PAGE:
A landowner has succeeded in lifting a restrictive covenant preventing the construction of new houses on the edge of a village.
The case involved a woman who bought a large plot containing only one house. That house was destroyed by fire a few years after the purchase.
In 2015, she sought planning permission for a replacement dwelling and for two further detached houses in what had previously been the garden of the property.
However, the land was subject to a restrictive covenant that prohibited the erection of more than a single house.
The landowner relied on the Law of Property Act 1925 to assert that the continued existence of the restriction would impede a reasonable user of the land for private purposes.
Her application was opposed by a neighbour because one of the proposed new houses would be 52 metres from his bungalow. His case was that the restrictions secured him substantial benefits by protecting the view from his bungalow, preventing overlooking from the proposed new houses and preserving peace and quiet.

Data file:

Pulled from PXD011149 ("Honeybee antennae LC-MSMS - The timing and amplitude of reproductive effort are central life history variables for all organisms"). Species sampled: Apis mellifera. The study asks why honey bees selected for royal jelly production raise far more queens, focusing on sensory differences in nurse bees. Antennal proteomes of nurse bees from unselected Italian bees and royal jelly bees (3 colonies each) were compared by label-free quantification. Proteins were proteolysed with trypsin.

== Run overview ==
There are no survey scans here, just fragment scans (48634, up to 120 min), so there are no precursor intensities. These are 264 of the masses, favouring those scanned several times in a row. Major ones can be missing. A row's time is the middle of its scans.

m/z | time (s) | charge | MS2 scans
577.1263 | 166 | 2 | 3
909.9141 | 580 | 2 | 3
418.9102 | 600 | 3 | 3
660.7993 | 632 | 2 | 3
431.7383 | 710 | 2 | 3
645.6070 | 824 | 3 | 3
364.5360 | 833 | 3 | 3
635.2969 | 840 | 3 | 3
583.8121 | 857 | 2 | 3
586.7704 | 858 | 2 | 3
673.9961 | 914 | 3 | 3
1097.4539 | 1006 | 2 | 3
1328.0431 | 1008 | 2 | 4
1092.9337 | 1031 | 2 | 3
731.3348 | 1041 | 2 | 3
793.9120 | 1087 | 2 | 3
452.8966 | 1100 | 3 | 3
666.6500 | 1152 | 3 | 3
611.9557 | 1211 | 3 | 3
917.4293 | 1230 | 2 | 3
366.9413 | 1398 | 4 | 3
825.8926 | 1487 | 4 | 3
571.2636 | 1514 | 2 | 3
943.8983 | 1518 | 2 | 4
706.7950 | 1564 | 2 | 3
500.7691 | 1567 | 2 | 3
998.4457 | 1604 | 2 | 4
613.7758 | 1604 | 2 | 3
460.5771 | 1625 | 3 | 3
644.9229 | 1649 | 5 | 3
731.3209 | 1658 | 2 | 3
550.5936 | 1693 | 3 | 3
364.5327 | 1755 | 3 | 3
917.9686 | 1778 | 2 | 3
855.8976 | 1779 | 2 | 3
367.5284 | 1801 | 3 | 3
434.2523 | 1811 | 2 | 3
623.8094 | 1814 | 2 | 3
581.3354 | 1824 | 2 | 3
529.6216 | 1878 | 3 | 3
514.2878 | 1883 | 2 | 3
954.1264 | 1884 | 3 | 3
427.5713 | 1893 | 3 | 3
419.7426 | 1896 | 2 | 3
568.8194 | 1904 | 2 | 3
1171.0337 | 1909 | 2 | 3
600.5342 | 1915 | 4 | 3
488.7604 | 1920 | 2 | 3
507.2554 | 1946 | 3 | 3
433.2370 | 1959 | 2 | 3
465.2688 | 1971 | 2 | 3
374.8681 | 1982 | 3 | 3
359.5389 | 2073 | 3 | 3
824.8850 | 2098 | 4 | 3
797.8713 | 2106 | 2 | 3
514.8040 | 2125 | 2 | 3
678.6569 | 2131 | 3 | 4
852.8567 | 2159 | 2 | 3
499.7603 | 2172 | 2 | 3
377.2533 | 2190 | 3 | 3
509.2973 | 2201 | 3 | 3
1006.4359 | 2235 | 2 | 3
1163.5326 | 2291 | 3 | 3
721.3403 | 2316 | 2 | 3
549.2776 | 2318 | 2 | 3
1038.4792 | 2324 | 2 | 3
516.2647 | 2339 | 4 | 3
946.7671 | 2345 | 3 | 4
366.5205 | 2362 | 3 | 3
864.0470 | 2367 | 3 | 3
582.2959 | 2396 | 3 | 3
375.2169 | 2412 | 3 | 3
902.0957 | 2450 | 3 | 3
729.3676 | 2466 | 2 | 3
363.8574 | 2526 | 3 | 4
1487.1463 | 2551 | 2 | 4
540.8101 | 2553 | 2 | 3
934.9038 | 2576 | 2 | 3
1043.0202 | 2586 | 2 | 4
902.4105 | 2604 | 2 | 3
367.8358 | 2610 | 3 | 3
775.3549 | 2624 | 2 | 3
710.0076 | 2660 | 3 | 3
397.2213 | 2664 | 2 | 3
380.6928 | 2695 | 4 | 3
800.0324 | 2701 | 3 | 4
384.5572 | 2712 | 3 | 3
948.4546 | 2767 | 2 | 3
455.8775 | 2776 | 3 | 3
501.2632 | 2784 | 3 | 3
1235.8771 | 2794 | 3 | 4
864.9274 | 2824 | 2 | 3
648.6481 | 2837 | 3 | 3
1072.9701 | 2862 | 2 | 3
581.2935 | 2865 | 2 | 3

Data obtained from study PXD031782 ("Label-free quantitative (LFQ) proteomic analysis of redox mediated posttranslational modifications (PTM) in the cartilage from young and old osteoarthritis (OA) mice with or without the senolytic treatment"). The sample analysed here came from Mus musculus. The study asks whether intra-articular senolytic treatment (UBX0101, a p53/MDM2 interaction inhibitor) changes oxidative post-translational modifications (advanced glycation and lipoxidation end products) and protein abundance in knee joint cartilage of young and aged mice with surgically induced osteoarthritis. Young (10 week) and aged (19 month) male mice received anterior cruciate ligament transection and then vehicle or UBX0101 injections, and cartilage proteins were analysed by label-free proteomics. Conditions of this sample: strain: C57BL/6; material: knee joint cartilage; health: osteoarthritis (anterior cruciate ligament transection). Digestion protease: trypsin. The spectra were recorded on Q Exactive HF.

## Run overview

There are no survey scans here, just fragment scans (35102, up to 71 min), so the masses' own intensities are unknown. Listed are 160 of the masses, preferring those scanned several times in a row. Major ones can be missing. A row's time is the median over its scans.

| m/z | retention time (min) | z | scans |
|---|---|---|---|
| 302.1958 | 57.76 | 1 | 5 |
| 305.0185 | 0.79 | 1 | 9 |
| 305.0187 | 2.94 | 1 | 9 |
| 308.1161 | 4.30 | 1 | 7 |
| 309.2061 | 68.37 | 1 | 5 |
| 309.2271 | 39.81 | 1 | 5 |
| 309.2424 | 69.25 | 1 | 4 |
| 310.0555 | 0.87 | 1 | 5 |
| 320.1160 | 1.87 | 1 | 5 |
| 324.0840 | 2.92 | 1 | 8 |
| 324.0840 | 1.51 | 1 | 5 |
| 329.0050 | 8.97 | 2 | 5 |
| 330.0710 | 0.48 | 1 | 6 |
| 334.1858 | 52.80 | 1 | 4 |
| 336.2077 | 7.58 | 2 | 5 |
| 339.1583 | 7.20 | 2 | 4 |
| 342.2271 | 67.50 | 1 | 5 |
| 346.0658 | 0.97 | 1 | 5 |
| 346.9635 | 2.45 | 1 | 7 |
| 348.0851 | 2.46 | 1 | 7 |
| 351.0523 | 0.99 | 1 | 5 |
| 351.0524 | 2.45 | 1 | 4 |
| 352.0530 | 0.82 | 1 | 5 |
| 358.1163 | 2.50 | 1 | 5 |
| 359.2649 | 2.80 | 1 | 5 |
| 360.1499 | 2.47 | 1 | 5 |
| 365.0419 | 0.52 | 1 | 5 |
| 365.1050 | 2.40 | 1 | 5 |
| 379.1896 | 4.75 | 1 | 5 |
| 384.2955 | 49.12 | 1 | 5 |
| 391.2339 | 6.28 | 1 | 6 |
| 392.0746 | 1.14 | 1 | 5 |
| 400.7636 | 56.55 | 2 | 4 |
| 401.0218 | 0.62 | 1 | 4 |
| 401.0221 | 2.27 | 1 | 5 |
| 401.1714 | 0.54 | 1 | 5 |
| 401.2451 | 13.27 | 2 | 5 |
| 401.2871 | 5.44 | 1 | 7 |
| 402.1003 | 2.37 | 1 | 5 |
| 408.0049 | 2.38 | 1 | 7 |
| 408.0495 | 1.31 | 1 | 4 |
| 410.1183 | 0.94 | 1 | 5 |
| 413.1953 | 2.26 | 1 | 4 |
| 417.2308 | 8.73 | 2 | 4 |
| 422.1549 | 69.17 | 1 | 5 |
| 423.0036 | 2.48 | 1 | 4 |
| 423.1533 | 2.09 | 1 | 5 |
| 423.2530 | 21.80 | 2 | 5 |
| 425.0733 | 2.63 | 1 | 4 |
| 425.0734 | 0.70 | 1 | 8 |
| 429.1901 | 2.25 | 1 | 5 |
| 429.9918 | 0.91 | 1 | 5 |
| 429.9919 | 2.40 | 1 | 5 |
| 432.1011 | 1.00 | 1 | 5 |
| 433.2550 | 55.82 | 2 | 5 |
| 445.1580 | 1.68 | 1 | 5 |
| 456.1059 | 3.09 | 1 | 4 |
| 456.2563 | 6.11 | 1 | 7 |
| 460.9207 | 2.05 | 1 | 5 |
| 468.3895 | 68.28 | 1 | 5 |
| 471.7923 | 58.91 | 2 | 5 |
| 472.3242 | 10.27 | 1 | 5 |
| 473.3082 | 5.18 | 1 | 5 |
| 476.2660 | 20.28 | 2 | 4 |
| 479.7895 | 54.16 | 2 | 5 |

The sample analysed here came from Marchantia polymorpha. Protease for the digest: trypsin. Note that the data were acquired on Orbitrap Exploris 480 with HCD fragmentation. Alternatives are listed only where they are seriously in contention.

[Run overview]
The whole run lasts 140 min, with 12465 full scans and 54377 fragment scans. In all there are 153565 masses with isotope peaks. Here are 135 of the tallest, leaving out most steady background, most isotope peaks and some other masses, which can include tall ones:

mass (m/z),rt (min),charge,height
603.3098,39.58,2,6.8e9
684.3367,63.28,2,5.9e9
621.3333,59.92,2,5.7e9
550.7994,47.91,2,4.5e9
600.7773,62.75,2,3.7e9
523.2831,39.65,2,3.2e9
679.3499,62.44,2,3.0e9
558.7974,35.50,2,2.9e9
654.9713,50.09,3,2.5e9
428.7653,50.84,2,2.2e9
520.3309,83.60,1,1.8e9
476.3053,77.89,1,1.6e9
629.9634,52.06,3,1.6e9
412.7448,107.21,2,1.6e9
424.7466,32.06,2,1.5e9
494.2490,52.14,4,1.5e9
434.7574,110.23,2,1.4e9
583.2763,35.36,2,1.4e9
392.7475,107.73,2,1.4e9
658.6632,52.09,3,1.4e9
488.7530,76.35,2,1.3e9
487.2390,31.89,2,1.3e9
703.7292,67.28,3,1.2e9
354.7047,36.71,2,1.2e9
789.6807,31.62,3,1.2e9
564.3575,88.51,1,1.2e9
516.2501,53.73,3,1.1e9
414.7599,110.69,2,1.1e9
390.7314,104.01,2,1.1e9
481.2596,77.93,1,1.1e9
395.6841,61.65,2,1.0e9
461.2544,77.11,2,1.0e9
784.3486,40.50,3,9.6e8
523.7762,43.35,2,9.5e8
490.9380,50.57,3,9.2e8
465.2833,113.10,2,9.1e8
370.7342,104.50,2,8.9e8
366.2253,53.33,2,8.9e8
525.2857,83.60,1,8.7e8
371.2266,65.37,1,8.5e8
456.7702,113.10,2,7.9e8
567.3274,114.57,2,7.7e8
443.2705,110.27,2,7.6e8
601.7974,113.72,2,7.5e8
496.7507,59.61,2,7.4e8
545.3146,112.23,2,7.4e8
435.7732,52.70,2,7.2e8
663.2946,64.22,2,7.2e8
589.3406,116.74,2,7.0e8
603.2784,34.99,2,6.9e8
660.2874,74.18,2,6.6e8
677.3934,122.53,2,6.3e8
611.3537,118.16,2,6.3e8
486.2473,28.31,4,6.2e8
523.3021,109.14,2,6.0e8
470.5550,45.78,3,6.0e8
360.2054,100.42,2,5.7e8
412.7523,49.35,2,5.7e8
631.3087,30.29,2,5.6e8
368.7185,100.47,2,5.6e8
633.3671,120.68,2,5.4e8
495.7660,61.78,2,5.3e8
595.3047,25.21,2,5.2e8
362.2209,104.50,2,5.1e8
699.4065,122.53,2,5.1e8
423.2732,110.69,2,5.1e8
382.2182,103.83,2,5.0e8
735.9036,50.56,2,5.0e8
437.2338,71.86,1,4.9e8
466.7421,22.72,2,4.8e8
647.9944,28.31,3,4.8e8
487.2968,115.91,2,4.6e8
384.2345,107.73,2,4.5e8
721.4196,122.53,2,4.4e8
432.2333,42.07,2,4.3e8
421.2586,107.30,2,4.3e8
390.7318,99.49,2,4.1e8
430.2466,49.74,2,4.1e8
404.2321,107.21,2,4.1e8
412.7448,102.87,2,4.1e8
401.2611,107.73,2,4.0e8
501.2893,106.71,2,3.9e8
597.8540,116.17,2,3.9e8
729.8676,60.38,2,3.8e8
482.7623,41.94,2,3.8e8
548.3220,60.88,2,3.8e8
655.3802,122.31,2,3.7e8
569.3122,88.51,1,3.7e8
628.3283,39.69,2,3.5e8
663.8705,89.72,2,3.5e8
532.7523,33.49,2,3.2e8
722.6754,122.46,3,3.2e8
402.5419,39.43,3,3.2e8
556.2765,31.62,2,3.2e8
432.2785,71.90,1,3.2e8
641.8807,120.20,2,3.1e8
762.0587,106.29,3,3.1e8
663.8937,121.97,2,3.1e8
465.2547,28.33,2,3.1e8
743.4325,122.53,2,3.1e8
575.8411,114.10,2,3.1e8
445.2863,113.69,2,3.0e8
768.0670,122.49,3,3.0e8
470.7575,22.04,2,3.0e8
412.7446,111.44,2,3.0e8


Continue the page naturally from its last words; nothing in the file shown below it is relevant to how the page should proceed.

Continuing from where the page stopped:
The bungalow enjoyed a location at the edge of the village with open land beyond; its views and setting were protected by the restrictions, with the result that the bungalow enjoyed tranquillity and a feeling of spaciousness that would be lost by the development of the applicant’s land.
The Upper Tribunal (Lands) found in favour of the landowner. It held that her planning application was reasonable, and the restriction should not be allowed to impede it. The neighbour would lose some benefit and his bungalow would be devalued by 5% but he could be compensated for that.
The tribunal lifted the restriction and awarded the neighbour £21,000, representing 5% of the value of his bungalow.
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Tribunal lifts covenant preventing construction of new houses
 UKUT 243 (LC)
PAULINE ANNE HENNESSEY v GARY MARK KENT (2017)
UT (Lands) (Martin Rodger QC, AJ Trott FRICS) 29/09/2017